This shows that the Obama administration doesn’t understand the public purpose of marriage. Marriage–the lifelong, faithful union of one man and one woman–is the building block of a thriving society. It’s not something that politicians should attempt to redefine for political purposes. The president has spoken eloquently about how fatherless homes often hurt children and society. Today’s statement is a tragic contradiction that promotes the creation of even more fatherless and motherless homes.

Liberty Counsel Action released a statement [pdf] from chairman Mathew Staver, who said the country under Obama’s leadership is “headed to disaster”:

“The President has made the issues in this election very clear,” said Mat Staver, Chairman of Liberty Counsel Action. “Today, Governor Mitt Romney said he unequivocally supports natural marriage and opposes ‘marriage between people of the same gender,’ drawing a stark contrast in the upcoming election. For most voters, this election will now be an easy choice,” said Staver.

The decision by the President is not a surprise. He needs to appeal to his far-left base that helped propel him to the White House in 2008 but whose support has weakened in 2012.

“We are six months away from arguably the most critical national election in our lifetime,” said Mat Staver. “America is headed in the wrong direction: we are on the edge of a moral, financial, spiritual, and national security abyss. President Obama’s 2012 campaign slogan is ‘Forward.’ The Titanic was moving forward but headed to disaster. We need to change course.”

The Religious Right's Message to Romney: Be More Like Santorum

When Rick Santorum ended his presidential campaign last week, his Religious Right supporters were heartbroken ... and now they seem to have moved on to a new strategy of pressuring Mitt Romney to adopt Santorum's campaign message is he wants to win their support:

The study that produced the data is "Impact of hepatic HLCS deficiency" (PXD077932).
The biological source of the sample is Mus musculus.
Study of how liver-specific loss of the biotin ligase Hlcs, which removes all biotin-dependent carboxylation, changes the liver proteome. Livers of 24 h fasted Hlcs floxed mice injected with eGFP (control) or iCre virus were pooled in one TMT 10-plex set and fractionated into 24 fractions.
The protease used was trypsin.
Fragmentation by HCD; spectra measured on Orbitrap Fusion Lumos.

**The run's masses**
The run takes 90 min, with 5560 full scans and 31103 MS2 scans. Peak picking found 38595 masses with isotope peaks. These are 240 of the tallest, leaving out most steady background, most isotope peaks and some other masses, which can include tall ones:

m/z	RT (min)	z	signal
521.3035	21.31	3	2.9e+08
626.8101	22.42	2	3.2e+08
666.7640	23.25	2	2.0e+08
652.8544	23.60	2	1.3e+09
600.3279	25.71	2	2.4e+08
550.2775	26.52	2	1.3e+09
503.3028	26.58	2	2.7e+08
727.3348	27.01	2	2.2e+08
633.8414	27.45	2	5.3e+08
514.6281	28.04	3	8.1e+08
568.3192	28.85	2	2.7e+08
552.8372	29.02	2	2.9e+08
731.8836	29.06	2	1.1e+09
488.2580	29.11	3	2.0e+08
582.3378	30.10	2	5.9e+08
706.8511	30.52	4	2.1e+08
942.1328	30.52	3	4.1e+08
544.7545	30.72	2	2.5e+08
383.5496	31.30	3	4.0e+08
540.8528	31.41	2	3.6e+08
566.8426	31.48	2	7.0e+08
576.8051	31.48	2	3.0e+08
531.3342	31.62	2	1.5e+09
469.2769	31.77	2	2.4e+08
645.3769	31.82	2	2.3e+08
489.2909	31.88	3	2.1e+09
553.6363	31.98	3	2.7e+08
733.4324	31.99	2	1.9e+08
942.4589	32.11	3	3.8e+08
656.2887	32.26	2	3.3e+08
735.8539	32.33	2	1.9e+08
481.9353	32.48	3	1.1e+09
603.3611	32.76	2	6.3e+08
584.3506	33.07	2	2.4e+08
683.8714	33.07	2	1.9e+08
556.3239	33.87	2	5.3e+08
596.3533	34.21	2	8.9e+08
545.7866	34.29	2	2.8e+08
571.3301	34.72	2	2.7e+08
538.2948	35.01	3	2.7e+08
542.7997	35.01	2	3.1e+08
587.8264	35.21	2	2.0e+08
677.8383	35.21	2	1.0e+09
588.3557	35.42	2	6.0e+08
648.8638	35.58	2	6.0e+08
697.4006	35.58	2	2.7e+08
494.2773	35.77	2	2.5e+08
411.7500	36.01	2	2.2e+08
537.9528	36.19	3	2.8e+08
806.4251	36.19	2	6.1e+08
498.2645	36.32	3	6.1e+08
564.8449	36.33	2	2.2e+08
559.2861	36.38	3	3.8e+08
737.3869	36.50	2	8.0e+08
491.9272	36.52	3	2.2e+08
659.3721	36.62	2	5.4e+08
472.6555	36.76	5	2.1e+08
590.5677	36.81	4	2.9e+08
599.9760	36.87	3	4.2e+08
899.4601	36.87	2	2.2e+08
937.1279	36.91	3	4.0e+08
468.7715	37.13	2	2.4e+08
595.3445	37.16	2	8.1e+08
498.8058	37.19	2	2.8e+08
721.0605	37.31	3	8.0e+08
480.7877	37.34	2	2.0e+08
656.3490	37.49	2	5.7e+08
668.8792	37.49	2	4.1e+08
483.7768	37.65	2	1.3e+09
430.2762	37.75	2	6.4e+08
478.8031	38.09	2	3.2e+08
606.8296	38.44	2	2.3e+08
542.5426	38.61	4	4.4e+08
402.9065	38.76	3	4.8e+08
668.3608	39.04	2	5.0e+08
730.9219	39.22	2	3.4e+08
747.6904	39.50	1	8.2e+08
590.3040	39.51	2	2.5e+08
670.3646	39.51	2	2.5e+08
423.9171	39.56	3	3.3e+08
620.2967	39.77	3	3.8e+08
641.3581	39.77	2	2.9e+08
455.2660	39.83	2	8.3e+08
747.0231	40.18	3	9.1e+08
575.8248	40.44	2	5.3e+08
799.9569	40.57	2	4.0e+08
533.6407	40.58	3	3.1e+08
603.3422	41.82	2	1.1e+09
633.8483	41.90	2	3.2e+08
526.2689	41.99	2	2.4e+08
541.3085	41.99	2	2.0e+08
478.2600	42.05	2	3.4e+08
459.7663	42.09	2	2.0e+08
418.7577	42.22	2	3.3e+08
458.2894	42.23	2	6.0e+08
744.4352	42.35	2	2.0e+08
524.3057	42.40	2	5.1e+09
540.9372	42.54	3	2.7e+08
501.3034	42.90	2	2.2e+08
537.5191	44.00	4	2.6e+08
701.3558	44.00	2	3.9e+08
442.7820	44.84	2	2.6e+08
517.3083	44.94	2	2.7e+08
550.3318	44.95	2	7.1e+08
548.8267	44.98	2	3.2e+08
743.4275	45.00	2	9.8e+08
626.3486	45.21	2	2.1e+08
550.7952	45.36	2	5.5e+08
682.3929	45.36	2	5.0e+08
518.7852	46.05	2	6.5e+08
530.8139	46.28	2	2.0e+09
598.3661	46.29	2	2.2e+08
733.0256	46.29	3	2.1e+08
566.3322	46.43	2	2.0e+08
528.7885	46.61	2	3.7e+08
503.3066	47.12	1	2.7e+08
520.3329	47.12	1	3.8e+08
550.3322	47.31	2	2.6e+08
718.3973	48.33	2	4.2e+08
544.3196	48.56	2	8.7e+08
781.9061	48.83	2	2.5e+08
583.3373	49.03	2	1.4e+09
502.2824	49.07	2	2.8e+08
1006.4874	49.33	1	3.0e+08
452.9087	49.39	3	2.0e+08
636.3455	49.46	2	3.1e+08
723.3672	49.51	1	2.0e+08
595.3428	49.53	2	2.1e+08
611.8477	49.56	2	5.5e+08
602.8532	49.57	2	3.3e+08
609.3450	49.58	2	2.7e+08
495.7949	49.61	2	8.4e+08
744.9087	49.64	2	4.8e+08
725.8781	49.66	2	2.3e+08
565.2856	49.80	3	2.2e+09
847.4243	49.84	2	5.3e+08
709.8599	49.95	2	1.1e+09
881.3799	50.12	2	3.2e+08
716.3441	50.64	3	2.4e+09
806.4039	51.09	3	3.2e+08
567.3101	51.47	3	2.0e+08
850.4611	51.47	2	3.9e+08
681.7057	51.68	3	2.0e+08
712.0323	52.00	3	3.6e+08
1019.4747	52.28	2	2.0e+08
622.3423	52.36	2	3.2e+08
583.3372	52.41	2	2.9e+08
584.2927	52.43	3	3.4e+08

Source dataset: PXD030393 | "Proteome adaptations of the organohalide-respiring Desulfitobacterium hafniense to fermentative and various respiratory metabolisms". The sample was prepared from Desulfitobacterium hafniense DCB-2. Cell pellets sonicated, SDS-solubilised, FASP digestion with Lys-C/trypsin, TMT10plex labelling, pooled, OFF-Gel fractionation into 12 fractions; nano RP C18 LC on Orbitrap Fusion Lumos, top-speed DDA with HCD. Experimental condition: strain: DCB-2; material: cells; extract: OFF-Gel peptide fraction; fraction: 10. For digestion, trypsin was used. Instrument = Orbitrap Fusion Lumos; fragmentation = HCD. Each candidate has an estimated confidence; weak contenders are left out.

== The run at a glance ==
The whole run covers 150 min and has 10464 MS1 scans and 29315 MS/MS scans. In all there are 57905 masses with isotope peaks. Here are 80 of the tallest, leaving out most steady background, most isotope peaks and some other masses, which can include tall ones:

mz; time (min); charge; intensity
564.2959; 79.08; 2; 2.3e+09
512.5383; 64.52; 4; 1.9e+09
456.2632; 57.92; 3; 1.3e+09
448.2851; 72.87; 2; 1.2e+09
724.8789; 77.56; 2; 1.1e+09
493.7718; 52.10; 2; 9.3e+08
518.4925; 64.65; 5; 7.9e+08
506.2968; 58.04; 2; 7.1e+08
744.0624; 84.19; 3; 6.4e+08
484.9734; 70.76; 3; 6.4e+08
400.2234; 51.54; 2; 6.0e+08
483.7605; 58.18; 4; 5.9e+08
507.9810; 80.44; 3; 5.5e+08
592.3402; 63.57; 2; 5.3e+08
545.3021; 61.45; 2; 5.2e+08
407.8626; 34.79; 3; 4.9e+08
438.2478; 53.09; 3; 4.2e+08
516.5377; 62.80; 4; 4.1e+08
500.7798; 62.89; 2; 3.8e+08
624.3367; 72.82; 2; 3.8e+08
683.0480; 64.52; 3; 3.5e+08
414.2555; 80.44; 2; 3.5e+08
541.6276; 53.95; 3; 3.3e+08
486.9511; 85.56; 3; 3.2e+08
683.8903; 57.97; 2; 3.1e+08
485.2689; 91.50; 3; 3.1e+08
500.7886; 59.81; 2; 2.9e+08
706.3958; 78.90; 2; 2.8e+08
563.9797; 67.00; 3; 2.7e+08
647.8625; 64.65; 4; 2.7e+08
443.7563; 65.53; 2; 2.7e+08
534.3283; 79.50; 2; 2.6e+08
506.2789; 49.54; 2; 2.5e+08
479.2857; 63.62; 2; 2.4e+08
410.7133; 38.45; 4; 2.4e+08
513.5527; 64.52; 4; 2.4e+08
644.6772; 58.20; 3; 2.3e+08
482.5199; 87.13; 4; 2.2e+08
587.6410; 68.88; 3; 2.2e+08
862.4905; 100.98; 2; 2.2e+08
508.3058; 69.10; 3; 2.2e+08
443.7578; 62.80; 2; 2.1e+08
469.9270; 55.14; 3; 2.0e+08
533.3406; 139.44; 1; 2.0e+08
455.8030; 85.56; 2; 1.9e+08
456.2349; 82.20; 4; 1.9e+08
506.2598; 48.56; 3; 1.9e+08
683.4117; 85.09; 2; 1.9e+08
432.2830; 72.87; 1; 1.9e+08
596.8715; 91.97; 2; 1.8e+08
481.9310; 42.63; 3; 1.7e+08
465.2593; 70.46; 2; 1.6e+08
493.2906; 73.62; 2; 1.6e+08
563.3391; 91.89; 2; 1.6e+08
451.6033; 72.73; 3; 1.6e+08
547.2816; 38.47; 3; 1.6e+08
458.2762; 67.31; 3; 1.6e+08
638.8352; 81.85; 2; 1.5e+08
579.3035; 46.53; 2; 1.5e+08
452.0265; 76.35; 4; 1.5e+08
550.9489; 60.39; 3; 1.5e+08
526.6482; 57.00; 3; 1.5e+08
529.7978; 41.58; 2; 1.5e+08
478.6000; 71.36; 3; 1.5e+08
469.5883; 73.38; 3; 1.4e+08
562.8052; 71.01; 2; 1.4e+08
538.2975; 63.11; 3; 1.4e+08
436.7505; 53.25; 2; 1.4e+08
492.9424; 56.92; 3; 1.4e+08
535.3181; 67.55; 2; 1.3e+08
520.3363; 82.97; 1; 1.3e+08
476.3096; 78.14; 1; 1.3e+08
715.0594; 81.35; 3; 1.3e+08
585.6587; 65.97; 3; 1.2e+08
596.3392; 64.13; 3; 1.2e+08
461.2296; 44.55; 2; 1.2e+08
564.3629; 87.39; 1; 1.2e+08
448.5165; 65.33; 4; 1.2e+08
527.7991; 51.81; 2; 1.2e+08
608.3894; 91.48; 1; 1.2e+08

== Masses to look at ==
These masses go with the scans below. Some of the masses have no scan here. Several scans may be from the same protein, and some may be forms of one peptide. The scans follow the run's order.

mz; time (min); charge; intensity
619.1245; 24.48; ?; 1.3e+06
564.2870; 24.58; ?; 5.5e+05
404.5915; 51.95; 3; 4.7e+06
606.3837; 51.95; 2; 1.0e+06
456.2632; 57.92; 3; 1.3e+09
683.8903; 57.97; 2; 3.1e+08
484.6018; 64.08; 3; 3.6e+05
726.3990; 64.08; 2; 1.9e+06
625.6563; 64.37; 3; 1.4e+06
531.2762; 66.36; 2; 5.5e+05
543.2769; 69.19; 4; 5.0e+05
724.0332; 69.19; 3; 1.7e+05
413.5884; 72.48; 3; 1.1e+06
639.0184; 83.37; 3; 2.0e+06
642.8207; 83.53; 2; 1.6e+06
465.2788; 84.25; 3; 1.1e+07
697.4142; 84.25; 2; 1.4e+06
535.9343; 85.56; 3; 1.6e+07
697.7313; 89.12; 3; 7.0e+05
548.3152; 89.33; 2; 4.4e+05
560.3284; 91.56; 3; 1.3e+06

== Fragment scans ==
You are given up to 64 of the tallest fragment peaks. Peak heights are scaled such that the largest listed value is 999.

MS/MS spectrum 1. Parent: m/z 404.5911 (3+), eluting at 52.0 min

Of course, if Santorum's message had been so energizing and effective, he probably would not have been forced to end his bid because his campaign "basically raised almost no money" toward the end.

Romney and Santorum Rally with Corrupt Lobbyist Ralph Reed in Wisconsin

Tomorrow morning in Waukesha, WI, Mitt Romney and Rick Santorum, among others (Gov. Scott Walker is listed as an invited speaker), will rally with corrupt former lobbyist Ralph Reed and the state chapter of his Faith & Freedom Coalition, which Reed created to rehabilitate his image in the wake of his deep involvement in the Jack Abramoff lobbying scandal. Here are the event details:
It is our distinct pleasure to invite you to the Wisconsin Faith & Freedom Presidential Kick-Off, sponsored by the Wisconsin Faith & Freedom Coalition, to be held at the Country Springs Hotel on Saturday, March 31st in Waukesha, WI.  Come hear from CONFIRMED speakers Governor Mitt Romney, Senator Rick Santorum, and Speaker Newt Gingrich.
 
When Romney and Santorum – the standard–bearers of the GOP – appear on stage tomorrow with Reed, they’ll be embracing a corrupt hustler who has survived scandal after scandal by delivering cash and foot soldiers to Republican leaders (and not for the first time).
 
It wasn’t long ago that Ralph Reed was damaged goods in Republican circles, and for good reason. Reed came to national prominence as the first executive director of Pat Robertson’s Christian Coalition, beginning in 1989. However, by 1997 the groups finances were collapsing, the FEC had found that the group violated federal campaign finance laws in 1990, 1992, and 1994, and federal prosecutors were investigating allegations of financial misconduct made by the organization’s CFO. So Reed resigned and moved to Georgia to become a lobbyist.
 
In 1999, Abramoff hired Reed and ultimately paid him $1.3 million to generate opposition to legalizing video poker and a state-sponsored lottery in Alabama. The money came from the Choctaw Tribe, which runs a casino in nearby Mississippi. Reed used his extensive Religious Right contacts and engaged James Dobson and the Alabama Christian Coalition, which had a policy against being the “recipient of any funds direct or in-direct or any in-kind direct or indirect from gambling interests.” He funneled $850,000 to the group, but made sure to launder it through his longtime friend Grover Norquist’s organization, Americans for Tax Reform.